More migrants than ever before have died trying to reach Europe this year. They are fleeing war, dictatorship and poverty. But the exodus of young, often better educated people is only exacerbating the African continent's problems. The EU plans to step up border patrols in response to the new wave of migration. But can Europe also help combat the root causes of migration in Africa?
It's mostly not the poorest of the poor who embark on the perilous journey across Africa to Europe. Many of the migrants who pay traffickers thousands of euros for passage across the Mediterranean on overcrowded and unsafe boats are young and educated. Despite these relative advantages they can see no perspective for themselves in their countries of origin. Corrupt elites get rich on the backs of a majority plagued by unemployment and poverty. Elsewhere people are fleeing from disintegrating states, brutal dictatorships and civil wars in countries like Somalia, Eritrea and Syria
The European Union bears some responsibility for the economic frailty, political instability and conflict that is causing the current migration flows. Subsidies for EU agricultural products have destroyed local markets in Africa, while customs duties create a barrier to African products selling in European markets.
The policies of western states have promoted some of the conditions at the root of refugee movements: Disintegrating states and civil wars. For decades EU foreign policy supported dictatorships in Africa. Their collapse has exposed deeply divided societies, poverty and religious fanaticism. Interventions, like those supported by European powers in Lybia and Iraq, have left behind failed states in which the rise of Islamic State terrorism has caused many people to take flight.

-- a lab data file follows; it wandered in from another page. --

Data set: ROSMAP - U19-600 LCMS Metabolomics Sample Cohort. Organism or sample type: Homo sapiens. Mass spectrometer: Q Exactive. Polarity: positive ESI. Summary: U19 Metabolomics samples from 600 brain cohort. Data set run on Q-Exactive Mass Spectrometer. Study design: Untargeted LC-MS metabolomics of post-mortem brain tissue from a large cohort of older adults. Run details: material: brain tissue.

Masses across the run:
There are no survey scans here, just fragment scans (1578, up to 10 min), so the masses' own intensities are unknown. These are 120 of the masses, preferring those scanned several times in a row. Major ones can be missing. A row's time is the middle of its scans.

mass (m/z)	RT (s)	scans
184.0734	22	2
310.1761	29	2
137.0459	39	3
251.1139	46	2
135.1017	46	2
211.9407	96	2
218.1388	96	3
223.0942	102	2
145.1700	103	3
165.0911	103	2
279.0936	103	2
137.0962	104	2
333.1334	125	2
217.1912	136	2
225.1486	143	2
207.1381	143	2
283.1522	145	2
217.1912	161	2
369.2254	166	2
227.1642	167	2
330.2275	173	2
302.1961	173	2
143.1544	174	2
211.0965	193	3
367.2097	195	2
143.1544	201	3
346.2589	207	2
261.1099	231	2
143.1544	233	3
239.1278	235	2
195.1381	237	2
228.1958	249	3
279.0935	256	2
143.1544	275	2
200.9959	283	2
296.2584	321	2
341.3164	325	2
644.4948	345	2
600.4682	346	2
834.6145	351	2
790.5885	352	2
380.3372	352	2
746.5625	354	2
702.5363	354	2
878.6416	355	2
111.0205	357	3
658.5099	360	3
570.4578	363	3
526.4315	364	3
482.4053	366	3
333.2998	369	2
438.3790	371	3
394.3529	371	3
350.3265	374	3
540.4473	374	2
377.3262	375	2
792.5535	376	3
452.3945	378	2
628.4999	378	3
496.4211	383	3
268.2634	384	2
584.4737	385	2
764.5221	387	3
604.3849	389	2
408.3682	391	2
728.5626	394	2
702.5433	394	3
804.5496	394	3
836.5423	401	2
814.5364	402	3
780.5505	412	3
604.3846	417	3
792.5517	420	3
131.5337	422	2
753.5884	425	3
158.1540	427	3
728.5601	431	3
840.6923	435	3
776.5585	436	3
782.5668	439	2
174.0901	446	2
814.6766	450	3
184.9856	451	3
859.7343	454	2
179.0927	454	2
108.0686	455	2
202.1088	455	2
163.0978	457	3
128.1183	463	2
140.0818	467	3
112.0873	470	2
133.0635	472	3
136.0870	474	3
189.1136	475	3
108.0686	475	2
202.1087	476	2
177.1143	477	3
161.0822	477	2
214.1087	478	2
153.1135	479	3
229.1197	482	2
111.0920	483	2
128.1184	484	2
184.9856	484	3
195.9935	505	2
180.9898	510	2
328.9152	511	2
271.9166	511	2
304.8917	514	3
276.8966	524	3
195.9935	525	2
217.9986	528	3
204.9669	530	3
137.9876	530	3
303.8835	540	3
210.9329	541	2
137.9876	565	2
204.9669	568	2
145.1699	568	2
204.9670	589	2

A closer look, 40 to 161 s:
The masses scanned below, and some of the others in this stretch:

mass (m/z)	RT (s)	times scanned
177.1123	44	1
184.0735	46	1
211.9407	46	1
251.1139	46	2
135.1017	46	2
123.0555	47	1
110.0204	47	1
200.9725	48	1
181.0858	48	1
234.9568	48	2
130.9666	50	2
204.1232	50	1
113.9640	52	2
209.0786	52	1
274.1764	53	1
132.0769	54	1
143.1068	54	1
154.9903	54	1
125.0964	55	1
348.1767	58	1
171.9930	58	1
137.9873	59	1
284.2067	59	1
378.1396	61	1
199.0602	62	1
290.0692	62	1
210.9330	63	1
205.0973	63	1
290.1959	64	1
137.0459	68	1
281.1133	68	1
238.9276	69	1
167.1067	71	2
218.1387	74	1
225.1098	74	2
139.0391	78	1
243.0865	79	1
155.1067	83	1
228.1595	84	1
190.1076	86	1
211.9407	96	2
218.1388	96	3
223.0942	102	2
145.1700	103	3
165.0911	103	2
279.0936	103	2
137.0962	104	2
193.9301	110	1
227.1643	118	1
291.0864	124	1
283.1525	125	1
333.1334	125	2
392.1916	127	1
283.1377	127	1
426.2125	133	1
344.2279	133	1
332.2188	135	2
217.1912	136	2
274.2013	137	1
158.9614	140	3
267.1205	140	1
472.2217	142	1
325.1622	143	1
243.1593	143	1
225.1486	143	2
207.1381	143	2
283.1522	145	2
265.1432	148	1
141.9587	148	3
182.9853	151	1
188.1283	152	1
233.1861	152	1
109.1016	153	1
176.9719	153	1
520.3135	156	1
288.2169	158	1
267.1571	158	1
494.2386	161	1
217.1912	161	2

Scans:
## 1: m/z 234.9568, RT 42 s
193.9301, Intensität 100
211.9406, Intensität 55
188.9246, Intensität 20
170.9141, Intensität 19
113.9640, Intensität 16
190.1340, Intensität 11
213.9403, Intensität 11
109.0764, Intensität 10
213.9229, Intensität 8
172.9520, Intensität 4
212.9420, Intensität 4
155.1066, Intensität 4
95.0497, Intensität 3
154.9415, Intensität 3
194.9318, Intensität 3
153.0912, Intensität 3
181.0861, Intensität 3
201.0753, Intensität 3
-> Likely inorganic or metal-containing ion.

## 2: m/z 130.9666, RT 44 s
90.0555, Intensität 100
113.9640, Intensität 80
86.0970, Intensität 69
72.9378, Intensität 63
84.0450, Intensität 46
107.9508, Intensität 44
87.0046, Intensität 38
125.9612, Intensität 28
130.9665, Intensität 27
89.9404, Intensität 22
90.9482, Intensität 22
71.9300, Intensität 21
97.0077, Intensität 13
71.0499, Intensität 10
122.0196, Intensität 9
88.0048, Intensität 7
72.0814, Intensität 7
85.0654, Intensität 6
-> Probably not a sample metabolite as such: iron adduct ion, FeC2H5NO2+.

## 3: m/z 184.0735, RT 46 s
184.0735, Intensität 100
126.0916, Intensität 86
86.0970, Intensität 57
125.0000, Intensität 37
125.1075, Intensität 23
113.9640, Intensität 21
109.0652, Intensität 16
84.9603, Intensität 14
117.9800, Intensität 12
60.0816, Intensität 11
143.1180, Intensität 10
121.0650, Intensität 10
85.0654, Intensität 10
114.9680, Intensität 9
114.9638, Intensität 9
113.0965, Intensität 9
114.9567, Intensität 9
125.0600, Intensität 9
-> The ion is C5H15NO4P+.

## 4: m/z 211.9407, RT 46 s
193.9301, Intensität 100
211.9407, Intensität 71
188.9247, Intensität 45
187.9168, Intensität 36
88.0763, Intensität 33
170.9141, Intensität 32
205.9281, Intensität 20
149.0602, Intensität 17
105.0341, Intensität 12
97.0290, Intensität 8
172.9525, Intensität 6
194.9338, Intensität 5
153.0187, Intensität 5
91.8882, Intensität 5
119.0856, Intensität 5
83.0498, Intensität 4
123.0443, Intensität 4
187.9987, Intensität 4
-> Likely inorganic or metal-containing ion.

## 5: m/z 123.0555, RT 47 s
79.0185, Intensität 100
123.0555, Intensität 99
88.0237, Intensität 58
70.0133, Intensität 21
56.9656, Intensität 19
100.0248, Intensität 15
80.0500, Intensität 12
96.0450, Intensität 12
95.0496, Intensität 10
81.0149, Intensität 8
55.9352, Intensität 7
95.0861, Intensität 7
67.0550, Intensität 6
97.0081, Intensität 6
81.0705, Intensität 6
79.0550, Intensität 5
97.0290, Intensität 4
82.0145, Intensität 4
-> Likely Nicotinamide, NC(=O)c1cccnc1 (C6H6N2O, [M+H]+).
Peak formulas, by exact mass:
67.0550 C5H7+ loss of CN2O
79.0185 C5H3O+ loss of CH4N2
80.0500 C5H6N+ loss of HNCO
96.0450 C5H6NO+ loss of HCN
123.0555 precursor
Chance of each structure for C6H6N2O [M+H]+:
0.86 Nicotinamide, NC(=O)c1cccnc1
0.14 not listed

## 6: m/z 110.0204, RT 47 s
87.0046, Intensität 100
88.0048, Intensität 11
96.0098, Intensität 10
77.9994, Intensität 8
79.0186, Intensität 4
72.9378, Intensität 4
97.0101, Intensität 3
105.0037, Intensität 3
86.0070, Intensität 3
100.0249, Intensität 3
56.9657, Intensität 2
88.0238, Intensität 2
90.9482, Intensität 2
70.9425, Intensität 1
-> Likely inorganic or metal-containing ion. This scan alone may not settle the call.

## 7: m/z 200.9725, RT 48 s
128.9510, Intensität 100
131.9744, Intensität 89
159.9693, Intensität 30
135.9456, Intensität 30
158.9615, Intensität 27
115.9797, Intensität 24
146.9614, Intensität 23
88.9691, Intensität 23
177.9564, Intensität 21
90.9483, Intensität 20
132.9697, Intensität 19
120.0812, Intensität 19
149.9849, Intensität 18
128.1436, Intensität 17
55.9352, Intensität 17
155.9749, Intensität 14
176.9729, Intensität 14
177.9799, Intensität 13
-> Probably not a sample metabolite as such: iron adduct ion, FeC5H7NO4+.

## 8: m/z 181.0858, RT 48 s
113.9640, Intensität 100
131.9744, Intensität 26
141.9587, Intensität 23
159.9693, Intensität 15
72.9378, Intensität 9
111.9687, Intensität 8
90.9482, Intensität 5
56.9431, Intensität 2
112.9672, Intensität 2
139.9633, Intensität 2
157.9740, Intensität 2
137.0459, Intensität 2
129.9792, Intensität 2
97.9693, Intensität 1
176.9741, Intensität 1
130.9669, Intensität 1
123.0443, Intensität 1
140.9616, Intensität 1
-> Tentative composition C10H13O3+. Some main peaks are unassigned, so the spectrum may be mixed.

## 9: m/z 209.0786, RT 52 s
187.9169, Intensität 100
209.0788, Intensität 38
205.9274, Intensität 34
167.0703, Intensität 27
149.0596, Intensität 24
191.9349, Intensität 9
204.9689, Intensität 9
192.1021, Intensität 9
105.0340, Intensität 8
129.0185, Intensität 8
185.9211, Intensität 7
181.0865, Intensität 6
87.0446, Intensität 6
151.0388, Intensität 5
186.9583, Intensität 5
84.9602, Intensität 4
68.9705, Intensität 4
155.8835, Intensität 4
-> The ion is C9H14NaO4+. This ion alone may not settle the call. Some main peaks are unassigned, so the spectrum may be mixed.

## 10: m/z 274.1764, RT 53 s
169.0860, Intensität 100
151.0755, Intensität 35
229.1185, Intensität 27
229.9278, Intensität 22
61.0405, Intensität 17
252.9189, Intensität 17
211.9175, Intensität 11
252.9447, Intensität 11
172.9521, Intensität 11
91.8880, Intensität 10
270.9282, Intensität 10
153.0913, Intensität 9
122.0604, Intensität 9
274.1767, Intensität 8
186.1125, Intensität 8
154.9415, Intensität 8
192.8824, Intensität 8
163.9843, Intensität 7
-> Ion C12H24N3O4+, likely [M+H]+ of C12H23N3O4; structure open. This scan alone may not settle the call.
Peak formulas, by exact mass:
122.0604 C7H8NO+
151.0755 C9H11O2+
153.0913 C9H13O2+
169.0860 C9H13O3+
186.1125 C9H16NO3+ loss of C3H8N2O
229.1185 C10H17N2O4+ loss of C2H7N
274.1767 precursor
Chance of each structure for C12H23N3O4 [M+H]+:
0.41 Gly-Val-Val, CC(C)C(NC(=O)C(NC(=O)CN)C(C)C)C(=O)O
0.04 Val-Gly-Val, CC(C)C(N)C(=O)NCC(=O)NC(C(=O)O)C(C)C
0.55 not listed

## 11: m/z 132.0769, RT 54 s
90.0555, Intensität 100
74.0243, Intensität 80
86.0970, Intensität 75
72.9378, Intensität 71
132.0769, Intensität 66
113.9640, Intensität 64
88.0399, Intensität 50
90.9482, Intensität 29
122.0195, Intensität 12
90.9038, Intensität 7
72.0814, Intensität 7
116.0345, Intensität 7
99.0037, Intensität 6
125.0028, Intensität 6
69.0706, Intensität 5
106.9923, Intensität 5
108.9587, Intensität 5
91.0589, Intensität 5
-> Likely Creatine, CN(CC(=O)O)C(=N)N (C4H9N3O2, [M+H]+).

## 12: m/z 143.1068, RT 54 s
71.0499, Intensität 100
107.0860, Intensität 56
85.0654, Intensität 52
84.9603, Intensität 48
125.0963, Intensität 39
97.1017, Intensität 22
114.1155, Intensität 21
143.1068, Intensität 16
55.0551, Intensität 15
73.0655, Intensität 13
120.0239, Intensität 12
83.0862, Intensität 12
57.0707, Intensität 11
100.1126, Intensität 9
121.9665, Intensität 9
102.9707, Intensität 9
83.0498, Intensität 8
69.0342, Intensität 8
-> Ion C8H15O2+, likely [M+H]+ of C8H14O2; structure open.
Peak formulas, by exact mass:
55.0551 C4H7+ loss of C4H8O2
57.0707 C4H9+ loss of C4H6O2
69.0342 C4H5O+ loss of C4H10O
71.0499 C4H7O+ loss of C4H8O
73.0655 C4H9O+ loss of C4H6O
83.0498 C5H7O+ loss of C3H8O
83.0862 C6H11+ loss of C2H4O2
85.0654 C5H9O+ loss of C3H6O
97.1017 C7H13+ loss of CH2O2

How does EU policy towards Africa and the Middle East need to change to stem mass migration and to restore people's faith in a secure and prosperous future for themselves in their homelands?
Ines Pohl -is the Editor in Chief of the Berliner Tageszeitung (taz). After graduating from Göttingen University having majored in German and Scandinavian Studies, she took a job there as officer for women’s issues at the university’s Philosophy department. During her time there, she started working as a freelance broadcast and print journalist. She then moved on to the Hessichen/Niedersächsischen Allgemeinen newspapers were she headed the politics desk. She interrupted her term there to go to Harvard on a fellowship from the Nieman Foundation for Journalism. In 2009 she was named „Newcomer of the year“ by Medium-Magazine. Since 2010 Ines Pohl has also served on the board of trustees of „Reporters without Boarders“.
Alan Posener- was born in London and grew up in Kuala Lumpur and West - Berlin. A teacher by training, he quit school to become a freelance author and journalist. He worked as an editor and author for the German newspaper “Die Welt” and was chief of commentary for "Welt am Sonntag". At the present, he contributes to a variety of media, among them the debate magazine The European. Posener is the author of several critically acclaimed books, among them biographies of the American idols John F. Kennedy, Franklin D. Roosevelt and Elvis Presley.
Mekonnen Mesghena -was born in Eritrea and studied Political Science and Journalism. When he came to Germany in 1988 he did a traineeship at Westdeutschen Rundfunk radio station in Cologne. He went on to work for a number of newspapers. In 1990 he returned to Eritrea where he helped restructure a radio station known as "Voice of the Eritrean Masses". Today he works for the Heinrich Boll Foundation in Berlin where he heads the Department of Migration and Diversity and is involved in media policy.